with shout outs to various regions of the country, “Katmandu” allows
the band to show off its chops, with Martin’s locomotive drumbeats and Reed’s
soulful sax notes rising to the surface.

 

Live Bullet closes out with the two-fisted knockout
punch of “Get Out Of Denver” and a cover of Chuck Berry’s “Let
It Rock.” The former is a frantic, fast-paced, Chuck Berry-inspired rocker
from Seven while the latter is an
equally up-tempo Berry
track from Smokin’ O.P.’s. While
delivered with a street-punkish ferocity and intensity, “Get Out Of
Denver” is a hilarious story-song with scorched-earth guitar, honky-tonk
piano-pounding, and crashing drumbeats. “Let It Rock,” a garage-rock
standard, is performed entirely in the spirit of the original, with a driving
beat and blistering guitar.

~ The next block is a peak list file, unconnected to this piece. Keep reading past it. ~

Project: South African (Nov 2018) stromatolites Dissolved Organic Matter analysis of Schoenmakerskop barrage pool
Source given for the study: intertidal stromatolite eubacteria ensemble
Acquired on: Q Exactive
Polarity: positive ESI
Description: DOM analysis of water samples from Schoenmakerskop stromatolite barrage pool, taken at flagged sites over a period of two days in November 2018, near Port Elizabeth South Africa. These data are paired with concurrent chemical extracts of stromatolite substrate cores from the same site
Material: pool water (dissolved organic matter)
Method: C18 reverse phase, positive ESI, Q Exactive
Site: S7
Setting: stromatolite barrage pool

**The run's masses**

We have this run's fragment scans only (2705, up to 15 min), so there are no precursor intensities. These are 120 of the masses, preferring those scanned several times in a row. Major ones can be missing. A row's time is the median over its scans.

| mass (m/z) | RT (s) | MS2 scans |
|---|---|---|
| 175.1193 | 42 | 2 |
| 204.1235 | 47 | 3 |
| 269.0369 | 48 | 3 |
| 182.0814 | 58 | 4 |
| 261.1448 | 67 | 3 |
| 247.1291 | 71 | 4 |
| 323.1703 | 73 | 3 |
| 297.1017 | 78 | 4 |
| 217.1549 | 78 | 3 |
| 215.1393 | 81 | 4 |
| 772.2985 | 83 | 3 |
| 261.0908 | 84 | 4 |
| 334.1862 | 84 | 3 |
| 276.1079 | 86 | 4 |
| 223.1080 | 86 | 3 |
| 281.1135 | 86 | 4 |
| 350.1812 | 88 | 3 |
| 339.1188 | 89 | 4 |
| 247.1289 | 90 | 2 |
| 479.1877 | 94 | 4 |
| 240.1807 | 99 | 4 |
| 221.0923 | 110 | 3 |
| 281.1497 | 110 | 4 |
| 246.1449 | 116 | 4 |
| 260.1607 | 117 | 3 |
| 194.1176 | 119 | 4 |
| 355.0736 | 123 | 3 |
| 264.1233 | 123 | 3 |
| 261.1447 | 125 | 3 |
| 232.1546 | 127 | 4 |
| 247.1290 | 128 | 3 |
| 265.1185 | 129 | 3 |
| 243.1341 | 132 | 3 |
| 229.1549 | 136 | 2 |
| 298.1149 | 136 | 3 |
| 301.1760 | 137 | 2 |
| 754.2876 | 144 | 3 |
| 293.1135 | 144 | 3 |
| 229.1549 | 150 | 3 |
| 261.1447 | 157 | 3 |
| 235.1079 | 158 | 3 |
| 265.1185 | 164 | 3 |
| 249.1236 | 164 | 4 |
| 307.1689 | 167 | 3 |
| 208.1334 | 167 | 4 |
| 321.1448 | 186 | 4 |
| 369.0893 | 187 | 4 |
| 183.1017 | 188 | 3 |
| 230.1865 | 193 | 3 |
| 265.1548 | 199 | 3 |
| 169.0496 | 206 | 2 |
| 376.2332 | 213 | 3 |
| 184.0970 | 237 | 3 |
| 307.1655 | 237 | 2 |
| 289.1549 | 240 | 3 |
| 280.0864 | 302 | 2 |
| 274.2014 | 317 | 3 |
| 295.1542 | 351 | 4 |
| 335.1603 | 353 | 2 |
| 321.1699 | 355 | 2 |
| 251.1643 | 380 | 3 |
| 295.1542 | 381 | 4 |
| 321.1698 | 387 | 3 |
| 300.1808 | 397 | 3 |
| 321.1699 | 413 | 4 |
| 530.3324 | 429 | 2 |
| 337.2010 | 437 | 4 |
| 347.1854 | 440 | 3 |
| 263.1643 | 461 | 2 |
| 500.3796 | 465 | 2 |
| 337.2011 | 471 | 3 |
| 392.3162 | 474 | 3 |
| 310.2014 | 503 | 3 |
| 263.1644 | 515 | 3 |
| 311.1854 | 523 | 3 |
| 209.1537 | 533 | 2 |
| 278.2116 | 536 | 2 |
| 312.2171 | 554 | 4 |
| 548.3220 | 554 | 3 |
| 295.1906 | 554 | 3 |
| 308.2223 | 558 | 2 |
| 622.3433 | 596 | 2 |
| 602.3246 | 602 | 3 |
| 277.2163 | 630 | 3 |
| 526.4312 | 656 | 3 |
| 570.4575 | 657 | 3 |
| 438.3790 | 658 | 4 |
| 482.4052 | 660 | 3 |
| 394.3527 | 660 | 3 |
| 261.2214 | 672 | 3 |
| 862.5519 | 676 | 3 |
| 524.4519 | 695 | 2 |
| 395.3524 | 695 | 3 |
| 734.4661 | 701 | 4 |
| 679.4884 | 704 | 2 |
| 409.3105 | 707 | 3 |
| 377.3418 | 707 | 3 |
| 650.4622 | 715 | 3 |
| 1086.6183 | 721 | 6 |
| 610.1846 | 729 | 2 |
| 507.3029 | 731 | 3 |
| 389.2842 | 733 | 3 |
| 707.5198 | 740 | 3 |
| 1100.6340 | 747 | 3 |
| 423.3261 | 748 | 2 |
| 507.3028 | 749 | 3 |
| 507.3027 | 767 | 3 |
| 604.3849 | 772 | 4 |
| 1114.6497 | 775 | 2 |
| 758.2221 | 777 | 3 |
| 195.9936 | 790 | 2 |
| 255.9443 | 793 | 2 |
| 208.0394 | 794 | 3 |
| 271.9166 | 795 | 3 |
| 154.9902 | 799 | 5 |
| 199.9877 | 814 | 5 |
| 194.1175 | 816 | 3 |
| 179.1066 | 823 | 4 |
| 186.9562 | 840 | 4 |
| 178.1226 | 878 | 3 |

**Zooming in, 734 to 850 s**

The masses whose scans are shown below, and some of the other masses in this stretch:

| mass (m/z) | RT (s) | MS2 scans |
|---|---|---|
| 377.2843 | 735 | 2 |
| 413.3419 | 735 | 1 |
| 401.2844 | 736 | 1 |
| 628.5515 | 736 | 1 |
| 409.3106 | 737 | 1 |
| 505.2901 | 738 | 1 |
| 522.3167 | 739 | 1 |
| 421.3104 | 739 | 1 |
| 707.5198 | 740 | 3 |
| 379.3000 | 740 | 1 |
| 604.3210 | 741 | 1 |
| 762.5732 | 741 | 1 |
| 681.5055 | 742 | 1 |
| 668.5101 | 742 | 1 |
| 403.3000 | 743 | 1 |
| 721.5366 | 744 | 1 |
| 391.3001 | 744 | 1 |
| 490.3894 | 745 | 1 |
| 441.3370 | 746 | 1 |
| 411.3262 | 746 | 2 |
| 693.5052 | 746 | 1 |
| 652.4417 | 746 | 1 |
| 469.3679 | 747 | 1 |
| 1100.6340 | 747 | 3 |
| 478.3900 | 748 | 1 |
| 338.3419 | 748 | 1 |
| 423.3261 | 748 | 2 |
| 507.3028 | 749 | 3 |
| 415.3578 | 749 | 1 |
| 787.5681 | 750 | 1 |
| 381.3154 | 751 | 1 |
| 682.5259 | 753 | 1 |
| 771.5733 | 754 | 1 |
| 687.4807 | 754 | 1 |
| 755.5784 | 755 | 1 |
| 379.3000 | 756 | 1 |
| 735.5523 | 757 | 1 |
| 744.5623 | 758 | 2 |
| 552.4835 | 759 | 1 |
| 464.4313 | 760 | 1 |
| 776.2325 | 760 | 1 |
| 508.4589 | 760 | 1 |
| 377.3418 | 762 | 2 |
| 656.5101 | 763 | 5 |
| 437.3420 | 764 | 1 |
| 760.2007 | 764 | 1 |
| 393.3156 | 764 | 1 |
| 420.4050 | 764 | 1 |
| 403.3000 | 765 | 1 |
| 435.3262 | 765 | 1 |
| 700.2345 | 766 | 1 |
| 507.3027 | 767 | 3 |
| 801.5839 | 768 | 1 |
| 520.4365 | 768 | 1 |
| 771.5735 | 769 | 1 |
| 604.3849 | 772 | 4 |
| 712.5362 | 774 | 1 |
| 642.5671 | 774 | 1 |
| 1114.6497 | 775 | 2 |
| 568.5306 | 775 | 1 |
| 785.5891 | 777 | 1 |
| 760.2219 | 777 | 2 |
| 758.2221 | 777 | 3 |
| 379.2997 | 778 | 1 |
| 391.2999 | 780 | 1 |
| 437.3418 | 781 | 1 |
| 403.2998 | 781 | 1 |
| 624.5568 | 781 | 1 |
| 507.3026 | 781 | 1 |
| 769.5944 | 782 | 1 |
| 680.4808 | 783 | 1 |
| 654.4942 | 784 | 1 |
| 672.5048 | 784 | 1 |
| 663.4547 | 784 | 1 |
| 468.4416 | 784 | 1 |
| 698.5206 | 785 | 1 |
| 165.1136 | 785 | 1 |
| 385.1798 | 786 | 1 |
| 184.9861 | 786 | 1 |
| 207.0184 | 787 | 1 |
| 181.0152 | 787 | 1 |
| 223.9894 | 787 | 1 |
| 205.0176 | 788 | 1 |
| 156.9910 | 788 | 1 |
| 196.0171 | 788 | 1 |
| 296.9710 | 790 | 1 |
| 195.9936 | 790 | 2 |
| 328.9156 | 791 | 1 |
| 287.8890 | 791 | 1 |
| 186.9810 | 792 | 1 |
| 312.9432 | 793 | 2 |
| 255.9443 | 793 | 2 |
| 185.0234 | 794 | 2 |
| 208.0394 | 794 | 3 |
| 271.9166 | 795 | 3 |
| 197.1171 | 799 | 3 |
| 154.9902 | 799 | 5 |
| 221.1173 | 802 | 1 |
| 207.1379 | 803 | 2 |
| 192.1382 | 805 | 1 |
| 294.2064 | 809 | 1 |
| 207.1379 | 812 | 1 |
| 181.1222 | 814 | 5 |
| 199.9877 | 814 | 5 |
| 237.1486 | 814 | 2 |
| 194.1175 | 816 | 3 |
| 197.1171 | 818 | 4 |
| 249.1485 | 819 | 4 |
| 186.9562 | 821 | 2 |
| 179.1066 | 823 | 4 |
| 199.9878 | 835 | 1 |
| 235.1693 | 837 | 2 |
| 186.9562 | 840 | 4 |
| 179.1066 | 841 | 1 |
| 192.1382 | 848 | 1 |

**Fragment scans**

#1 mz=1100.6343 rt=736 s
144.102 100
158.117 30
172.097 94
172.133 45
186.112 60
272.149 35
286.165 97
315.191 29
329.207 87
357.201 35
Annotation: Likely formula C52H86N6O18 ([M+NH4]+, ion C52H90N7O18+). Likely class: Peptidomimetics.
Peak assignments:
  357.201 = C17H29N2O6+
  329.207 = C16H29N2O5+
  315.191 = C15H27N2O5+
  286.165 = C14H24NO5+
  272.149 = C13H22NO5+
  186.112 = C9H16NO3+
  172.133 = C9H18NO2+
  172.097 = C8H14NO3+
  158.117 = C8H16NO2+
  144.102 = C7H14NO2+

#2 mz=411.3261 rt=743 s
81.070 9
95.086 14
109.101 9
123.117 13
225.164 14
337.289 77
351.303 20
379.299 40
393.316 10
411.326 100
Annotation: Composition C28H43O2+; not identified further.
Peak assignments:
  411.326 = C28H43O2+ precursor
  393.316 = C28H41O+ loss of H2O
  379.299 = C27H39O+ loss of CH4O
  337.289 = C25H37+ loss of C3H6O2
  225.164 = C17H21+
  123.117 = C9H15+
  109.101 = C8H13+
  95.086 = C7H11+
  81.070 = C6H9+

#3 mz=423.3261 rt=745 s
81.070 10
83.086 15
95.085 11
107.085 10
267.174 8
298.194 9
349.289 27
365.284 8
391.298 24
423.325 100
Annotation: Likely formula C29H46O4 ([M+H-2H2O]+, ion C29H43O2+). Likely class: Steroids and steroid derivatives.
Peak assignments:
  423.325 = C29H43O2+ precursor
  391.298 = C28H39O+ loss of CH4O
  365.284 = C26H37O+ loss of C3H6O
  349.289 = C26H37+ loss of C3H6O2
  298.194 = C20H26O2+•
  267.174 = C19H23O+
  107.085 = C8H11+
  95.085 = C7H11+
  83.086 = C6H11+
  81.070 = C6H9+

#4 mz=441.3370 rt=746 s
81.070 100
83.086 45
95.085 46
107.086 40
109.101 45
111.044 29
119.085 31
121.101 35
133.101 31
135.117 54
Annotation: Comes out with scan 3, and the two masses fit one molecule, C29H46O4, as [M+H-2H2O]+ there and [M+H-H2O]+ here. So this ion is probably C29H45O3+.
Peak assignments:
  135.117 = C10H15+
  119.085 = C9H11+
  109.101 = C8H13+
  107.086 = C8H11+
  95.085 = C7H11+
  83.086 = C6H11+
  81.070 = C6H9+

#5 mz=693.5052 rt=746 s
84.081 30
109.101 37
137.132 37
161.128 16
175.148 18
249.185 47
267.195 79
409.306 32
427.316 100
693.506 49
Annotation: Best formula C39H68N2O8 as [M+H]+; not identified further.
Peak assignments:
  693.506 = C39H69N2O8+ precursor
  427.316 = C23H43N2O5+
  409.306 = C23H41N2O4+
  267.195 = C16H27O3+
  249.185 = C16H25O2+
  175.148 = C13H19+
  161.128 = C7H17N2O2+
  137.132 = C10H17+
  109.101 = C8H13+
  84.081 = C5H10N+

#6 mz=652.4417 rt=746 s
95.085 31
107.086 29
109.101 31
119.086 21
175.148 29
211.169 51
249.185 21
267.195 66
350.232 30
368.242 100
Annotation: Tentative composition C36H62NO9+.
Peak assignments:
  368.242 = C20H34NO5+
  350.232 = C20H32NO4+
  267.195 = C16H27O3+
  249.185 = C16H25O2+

A lone
bonus track has been attached to the end of Live
Bullet
for this 2011 reissue, a 1976 recording from a Pontiac, Michigan
performance – not quite Seger’s backyard, but definitely in his neighborhood, a
show that reportedly drew 80,000 fans from across the state years before Seger
was a star anywhere else. A cover of the blues classic “I Feel Like
Breaking Up Somebody’s Home,” a song that has been sung by everybody from
Etta James and Albert King to Ann Peebles, it adds an appropriate coda to the
original album. Showcasing one of Seger’s finest soulful vocal turns and
Abbott’s stinging, emotional fretwork, the song reaches back into the artist’s
deep blues and R&B roots, displaying a rootsy edge that would largely be
worn down by Seger’s 1980s-era commercial peak.

 

* * * * *

 

In the
summer of 1980, Bob Seger & the Silver Bullet Band accomplished something
that no artist before or since has done, selling out nine consecutive shows at
Detroit’s Cobo Hall, and then adding another half-dozen or so sold-out
performances at the nearby Pine Knob Amphitheatre a couple of months later. Pre-Internet,